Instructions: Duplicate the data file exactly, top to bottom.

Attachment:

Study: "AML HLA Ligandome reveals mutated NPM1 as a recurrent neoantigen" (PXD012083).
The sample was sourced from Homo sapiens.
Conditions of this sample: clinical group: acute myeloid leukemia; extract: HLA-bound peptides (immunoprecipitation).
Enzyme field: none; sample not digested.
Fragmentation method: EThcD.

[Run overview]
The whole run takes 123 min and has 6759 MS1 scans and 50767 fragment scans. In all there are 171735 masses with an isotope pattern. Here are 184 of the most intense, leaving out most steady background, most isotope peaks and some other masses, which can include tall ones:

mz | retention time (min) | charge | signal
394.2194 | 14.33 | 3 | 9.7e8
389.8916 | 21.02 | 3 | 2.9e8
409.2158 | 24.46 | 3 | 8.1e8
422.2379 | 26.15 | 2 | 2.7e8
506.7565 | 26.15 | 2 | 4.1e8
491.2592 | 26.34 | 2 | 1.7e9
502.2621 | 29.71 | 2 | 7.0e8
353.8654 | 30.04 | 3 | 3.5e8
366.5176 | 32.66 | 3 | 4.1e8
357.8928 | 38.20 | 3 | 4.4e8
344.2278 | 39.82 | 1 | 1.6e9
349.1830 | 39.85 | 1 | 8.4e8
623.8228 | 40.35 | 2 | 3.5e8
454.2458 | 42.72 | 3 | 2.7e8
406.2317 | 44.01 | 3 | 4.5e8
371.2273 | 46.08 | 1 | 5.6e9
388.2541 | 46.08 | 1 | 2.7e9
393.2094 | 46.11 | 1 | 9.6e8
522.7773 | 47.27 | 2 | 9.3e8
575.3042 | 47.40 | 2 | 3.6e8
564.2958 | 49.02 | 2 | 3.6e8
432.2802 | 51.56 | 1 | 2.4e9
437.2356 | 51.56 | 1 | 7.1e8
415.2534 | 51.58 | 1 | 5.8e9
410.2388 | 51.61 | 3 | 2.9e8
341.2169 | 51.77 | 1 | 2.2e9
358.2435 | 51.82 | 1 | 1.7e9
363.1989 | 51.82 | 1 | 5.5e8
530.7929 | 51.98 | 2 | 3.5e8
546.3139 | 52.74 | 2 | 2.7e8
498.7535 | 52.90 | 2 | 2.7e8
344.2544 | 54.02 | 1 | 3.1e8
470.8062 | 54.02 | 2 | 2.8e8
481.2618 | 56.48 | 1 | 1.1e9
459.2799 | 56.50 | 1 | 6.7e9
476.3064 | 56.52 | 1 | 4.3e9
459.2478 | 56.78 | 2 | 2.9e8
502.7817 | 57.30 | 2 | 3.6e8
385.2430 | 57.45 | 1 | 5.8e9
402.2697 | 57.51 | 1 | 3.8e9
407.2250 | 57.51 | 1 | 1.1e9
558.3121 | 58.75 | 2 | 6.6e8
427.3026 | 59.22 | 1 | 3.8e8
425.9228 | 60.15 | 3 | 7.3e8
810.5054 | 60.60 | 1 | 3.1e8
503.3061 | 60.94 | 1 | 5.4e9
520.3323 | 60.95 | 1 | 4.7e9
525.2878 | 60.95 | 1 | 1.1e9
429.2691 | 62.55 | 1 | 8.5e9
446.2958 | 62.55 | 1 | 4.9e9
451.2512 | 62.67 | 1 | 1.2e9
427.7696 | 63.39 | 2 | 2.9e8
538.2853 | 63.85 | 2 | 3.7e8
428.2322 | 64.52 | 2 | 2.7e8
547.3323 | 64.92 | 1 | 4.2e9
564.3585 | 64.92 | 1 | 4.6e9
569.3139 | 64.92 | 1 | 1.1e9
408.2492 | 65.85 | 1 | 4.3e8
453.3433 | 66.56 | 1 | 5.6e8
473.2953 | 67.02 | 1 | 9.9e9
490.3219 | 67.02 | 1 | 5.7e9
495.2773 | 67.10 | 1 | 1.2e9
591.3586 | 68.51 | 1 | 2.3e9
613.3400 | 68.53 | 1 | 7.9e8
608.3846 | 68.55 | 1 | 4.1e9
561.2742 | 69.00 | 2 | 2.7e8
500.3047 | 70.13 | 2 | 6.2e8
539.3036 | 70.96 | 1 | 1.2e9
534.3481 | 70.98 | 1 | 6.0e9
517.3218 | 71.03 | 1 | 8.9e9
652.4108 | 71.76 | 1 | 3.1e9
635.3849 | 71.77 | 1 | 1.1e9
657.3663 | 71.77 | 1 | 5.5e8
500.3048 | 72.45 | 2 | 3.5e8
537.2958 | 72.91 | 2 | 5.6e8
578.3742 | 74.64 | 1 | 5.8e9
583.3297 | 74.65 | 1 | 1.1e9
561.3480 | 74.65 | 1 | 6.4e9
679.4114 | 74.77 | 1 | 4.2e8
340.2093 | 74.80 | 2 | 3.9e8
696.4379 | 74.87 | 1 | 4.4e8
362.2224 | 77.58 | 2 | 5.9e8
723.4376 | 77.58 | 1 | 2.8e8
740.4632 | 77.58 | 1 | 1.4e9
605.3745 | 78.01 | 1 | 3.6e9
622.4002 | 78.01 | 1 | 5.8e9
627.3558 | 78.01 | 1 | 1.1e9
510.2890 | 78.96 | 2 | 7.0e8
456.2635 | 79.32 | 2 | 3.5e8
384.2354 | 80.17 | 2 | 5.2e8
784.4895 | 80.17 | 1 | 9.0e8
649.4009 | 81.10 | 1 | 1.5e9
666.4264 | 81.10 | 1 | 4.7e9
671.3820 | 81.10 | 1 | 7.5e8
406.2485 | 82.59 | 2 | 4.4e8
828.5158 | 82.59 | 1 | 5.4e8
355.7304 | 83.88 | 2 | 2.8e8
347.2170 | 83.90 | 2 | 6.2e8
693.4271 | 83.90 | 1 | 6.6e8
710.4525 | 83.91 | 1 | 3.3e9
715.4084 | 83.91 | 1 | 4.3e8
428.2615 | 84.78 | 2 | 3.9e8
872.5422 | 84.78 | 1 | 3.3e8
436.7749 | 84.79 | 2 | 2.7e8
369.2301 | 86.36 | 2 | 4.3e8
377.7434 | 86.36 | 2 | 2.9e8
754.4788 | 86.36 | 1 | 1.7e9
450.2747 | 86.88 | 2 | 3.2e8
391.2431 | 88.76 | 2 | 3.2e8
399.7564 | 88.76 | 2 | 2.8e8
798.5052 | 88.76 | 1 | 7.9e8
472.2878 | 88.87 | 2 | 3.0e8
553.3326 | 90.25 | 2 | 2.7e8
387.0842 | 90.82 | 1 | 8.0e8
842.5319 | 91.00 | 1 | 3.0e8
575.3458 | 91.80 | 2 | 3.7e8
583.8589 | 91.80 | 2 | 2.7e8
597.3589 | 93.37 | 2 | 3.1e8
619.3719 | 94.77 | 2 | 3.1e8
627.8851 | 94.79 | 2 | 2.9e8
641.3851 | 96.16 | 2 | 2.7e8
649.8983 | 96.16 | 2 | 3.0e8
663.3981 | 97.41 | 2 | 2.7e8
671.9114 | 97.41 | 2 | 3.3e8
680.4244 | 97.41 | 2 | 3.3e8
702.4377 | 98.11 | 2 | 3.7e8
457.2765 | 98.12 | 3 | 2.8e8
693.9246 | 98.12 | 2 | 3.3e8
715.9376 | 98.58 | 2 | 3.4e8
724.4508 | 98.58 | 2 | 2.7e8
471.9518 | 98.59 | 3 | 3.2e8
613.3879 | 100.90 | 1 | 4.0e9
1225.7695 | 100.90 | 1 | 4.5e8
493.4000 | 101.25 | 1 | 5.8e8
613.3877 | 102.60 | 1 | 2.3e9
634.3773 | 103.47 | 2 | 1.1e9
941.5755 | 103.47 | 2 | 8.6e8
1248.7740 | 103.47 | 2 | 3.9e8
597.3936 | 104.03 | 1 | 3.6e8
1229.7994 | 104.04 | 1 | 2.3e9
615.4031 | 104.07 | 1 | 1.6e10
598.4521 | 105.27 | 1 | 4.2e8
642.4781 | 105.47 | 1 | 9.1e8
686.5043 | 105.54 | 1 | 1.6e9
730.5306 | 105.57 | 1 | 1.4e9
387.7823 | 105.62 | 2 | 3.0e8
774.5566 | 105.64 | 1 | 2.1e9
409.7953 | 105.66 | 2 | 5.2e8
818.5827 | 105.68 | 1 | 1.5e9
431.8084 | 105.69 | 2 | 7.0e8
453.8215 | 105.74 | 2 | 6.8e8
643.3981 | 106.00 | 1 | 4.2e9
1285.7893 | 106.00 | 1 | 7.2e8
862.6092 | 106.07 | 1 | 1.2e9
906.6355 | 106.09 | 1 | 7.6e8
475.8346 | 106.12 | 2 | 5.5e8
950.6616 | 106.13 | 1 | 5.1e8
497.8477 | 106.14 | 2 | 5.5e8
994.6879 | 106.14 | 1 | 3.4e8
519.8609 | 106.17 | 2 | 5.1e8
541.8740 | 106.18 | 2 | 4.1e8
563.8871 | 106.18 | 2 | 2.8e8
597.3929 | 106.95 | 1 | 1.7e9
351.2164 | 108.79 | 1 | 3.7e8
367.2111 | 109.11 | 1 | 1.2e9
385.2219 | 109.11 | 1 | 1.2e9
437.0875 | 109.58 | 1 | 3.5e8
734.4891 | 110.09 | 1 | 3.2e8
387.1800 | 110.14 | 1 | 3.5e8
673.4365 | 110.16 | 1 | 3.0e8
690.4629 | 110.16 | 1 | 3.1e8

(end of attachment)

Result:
Study: "AML HLA Ligandome reveals mutated NPM1 as a recurrent neoantigen" (PXD012083).
The sample was sourced from Homo sapiens.
Conditions of this sample: clinical group: acute myeloid leukemia; extract: HLA-bound peptides (immunoprecipitation).
Enzyme field: none; sample not digested.
Fragmentation method: EThcD.

[Run overview]
The whole run takes 123 min and has 6759 MS1 scans and 50767 fragment scans. In all there are 171735 masses with an isotope pattern. Here are 184 of the most intense, leaving out most steady background, most isotope peaks and some other masses, which can include tall ones:

mz | retention time (min) | charge | signal
394.2194 | 14.33 | 3 | 9.7e8
389.8916 | 21.02 | 3 | 2.9e8
409.2158 | 24.46 | 3 | 8.1e8
422.2379 | 26.15 | 2 | 2.7e8
506.7565 | 26.15 | 2 | 4.1e8
491.2592 | 26.34 | 2 | 1.7e9
502.2621 | 29.71 | 2 | 7.0e8
353.8654 | 30.04 | 3 | 3.5e8
366.5176 | 32.66 | 3 | 4.1e8
357.8928 | 38.20 | 3 | 4.4e8
344.2278 | 39.82 | 1 | 1.6e9
349.1830 | 39.85 | 1 | 8.4e8
623.8228 | 40.35 | 2 | 3.5e8
454.2458 | 42.72 | 3 | 2.7e8
406.2317 | 44.01 | 3 | 4.5e8
371.2273 | 46.08 | 1 | 5.6e9
388.2541 | 46.08 | 1 | 2.7e9
393.2094 | 46.11 | 1 | 9.6e8
522.7773 | 47.27 | 2 | 9.3e8
575.3042 | 47.40 | 2 | 3.6e8
564.2958 | 49.02 | 2 | 3.6e8
432.2802 | 51.56 | 1 | 2.4e9
437.2356 | 51.56 | 1 | 7.1e8
415.2534 | 51.58 | 1 | 5.8e9
410.2388 | 51.61 | 3 | 2.9e8
341.2169 | 51.77 | 1 | 2.2e9
358.2435 | 51.82 | 1 | 1.7e9
363.1989 | 51.82 | 1 | 5.5e8
530.7929 | 51.98 | 2 | 3.5e8
546.3139 | 52.74 | 2 | 2.7e8
498.7535 | 52.90 | 2 | 2.7e8
344.2544 | 54.02 | 1 | 3.1e8
470.8062 | 54.02 | 2 | 2.8e8
481.2618 | 56.48 | 1 | 1.1e9
459.2799 | 56.50 | 1 | 6.7e9
476.3064 | 56.52 | 1 | 4.3e9
459.2478 | 56.78 | 2 | 2.9e8
502.7817 | 57.30 | 2 | 3.6e8
385.2430 | 57.45 | 1 | 5.8e9
402.2697 | 57.51 | 1 | 3.8e9
407.2250 | 57.51 | 1 | 1.1e9
558.3121 | 58.75 | 2 | 6.6e8
427.3026 | 59.22 | 1 | 3.8e8
425.9228 | 60.15 | 3 | 7.3e8
810.5054 | 60.60 | 1 | 3.1e8
503.3061 | 60.94 | 1 | 5.4e9
520.3323 | 60.95 | 1 | 4.7e9
525.2878 | 60.95 | 1 | 1.1e9
429.2691 | 62.55 | 1 | 8.5e9
446.2958 | 62.55 | 1 | 4.9e9
451.2512 | 62.67 | 1 | 1.2e9
427.7696 | 63.39 | 2 | 2.9e8
538.2853 | 63.85 | 2 | 3.7e8
428.2322 | 64.52 | 2 | 2.7e8
547.3323 | 64.92 | 1 | 4.2e9
564.3585 | 64.92 | 1 | 4.6e9
569.3139 | 64.92 | 1 | 1.1e9
408.2492 | 65.85 | 1 | 4.3e8
453.3433 | 66.56 | 1 | 5.6e8
473.2953 | 67.02 | 1 | 9.9e9
490.3219 | 67.02 | 1 | 5.7e9
495.2773 | 67.10 | 1 | 1.2e9
591.3586 | 68.51 | 1 | 2.3e9
613.3400 | 68.53 | 1 | 7.9e8
608.3846 | 68.55 | 1 | 4.1e9
561.2742 | 69.00 | 2 | 2.7e8
500.3047 | 70.13 | 2 | 6.2e8
539.3036 | 70.96 | 1 | 1.2e9
534.3481 | 70.98 | 1 | 6.0e9
517.3218 | 71.03 | 1 | 8.9e9
652.4108 | 71.76 | 1 | 3.1e9
635.3849 | 71.77 | 1 | 1.1e9
657.3663 | 71.77 | 1 | 5.5e8
500.3048 | 72.45 | 2 | 3.5e8
537.2958 | 72.91 | 2 | 5.6e8
578.3742 | 74.64 | 1 | 5.8e9
583.3297 | 74.65 | 1 | 1.1e9
561.3480 | 74.65 | 1 | 6.4e9
679.4114 | 74.77 | 1 | 4.2e8
340.2093 | 74.80 | 2 | 3.9e8
696.4379 | 74.87 | 1 | 4.4e8
362.2224 | 77.58 | 2 | 5.9e8
723.4376 | 77.58 | 1 | 2.8e8
740.4632 | 77.58 | 1 | 1.4e9
605.3745 | 78.01 | 1 | 3.6e9
622.4002 | 78.01 | 1 | 5.8e9
627.3558 | 78.01 | 1 | 1.1e9
510.2890 | 78.96 | 2 | 7.0e8
456.2635 | 79.32 | 2 | 3.5e8
384.2354 | 80.17 | 2 | 5.2e8
784.4895 | 80.17 | 1 | 9.0e8
649.4009 | 81.10 | 1 | 1.5e9
666.4264 | 81.10 | 1 | 4.7e9
671.3820 | 81.10 | 1 | 7.5e8
406.2485 | 82.59 | 2 | 4.4e8
828.5158 | 82.59 | 1 | 5.4e8
355.7304 | 83.88 | 2 | 2.8e8
347.2170 | 83.90 | 2 | 6.2e8
693.4271 | 83.90 | 1 | 6.6e8
710.4525 | 83.91 | 1 | 3.3e9
715.4084 | 83.91 | 1 | 4.3e8
428.2615 | 84.78 | 2 | 3.9e8
872.5422 | 84.78 | 1 | 3.3e8
436.7749 | 84.79 | 2 | 2.7e8
369.2301 | 86.36 | 2 | 4.3e8
377.7434 | 86.36 | 2 | 2.9e8
754.4788 | 86.36 | 1 | 1.7e9
450.2747 | 86.88 | 2 | 3.2e8
391.2431 | 88.76 | 2 | 3.2e8
399.7564 | 88.76 | 2 | 2.8e8
798.5052 | 88.76 | 1 | 7.9e8
472.2878 | 88.87 | 2 | 3.0e8
553.3326 | 90.25 | 2 | 2.7e8
387.0842 | 90.82 | 1 | 8.0e8
842.5319 | 91.00 | 1 | 3.0e8
575.3458 | 91.80 | 2 | 3.7e8
583.8589 | 91.80 | 2 | 2.7e8
597.3589 | 93.37 | 2 | 3.1e8
619.3719 | 94.77 | 2 | 3.1e8
627.8851 | 94.79 | 2 | 2.9e8
641.3851 | 96.16 | 2 | 2.7e8
649.8983 | 96.16 | 2 | 3.0e8
663.3981 | 97.41 | 2 | 2.7e8
671.9114 | 97.41 | 2 | 3.3e8
680.4244 | 97.41 | 2 | 3.3e8
702.4377 | 98.11 | 2 | 3.7e8
457.2765 | 98.12 | 3 | 2.8e8
693.9246 | 98.12 | 2 | 3.3e8
715.9376 | 98.58 | 2 | 3.4e8
724.4508 | 98.58 | 2 | 2.7e8
471.9518 | 98.59 | 3 | 3.2e8
613.3879 | 100.90 | 1 | 4.0e9
1225.7695 | 100.90 | 1 | 4.5e8
493.4000 | 101.25 | 1 | 5.8e8
613.3877 | 102.60 | 1 | 2.3e9
634.3773 | 103.47 | 2 | 1.1e9
941.5755 | 103.47 | 2 | 8.6e8
1248.7740 | 103.47 | 2 | 3.9e8
597.3936 | 104.03 | 1 | 3.6e8
1229.7994 | 104.04 | 1 | 2.3e9
615.4031 | 104.07 | 1 | 1.6e10
598.4521 | 105.27 | 1 | 4.2e8
642.4781 | 105.47 | 1 | 9.1e8
686.5043 | 105.54 | 1 | 1.6e9
730.5306 | 105.57 | 1 | 1.4e9
387.7823 | 105.62 | 2 | 3.0e8
774.5566 | 105.64 | 1 | 2.1e9
409.7953 | 105.66 | 2 | 5.2e8
818.5827 | 105.68 | 1 | 1.5e9
431.8084 | 105.69 | 2 | 7.0e8
453.8215 | 105.74 | 2 | 6.8e8
643.3981 | 106.00 | 1 | 4.2e9
1285.7893 | 106.00 | 1 | 7.2e8
862.6092 | 106.07 | 1 | 1.2e9
906.6355 | 106.09 | 1 | 7.6e8
475.8346 | 106.12 | 2 | 5.5e8
950.6616 | 106.13 | 1 | 5.1e8
497.8477 | 106.14 | 2 | 5.5e8
994.6879 | 106.14 | 1 | 3.4e8
519.8609 | 106.17 | 2 | 5.1e8
541.8740 | 106.18 | 2 | 4.1e8
563.8871 | 106.18 | 2 | 2.8e8
597.3929 | 106.95 | 1 | 1.7e9
351.2164 | 108.79 | 1 | 3.7e8
367.2111 | 109.11 | 1 | 1.2e9
385.2219 | 109.11 | 1 | 1.2e9
437.0875 | 109.58 | 1 | 3.5e8
734.4891 | 110.09 | 1 | 3.2e8
387.1800 | 110.14 | 1 | 3.5e8
673.4365 | 110.16 | 1 | 3.0e8
690.4629 | 110.16 | 1 | 3.1e8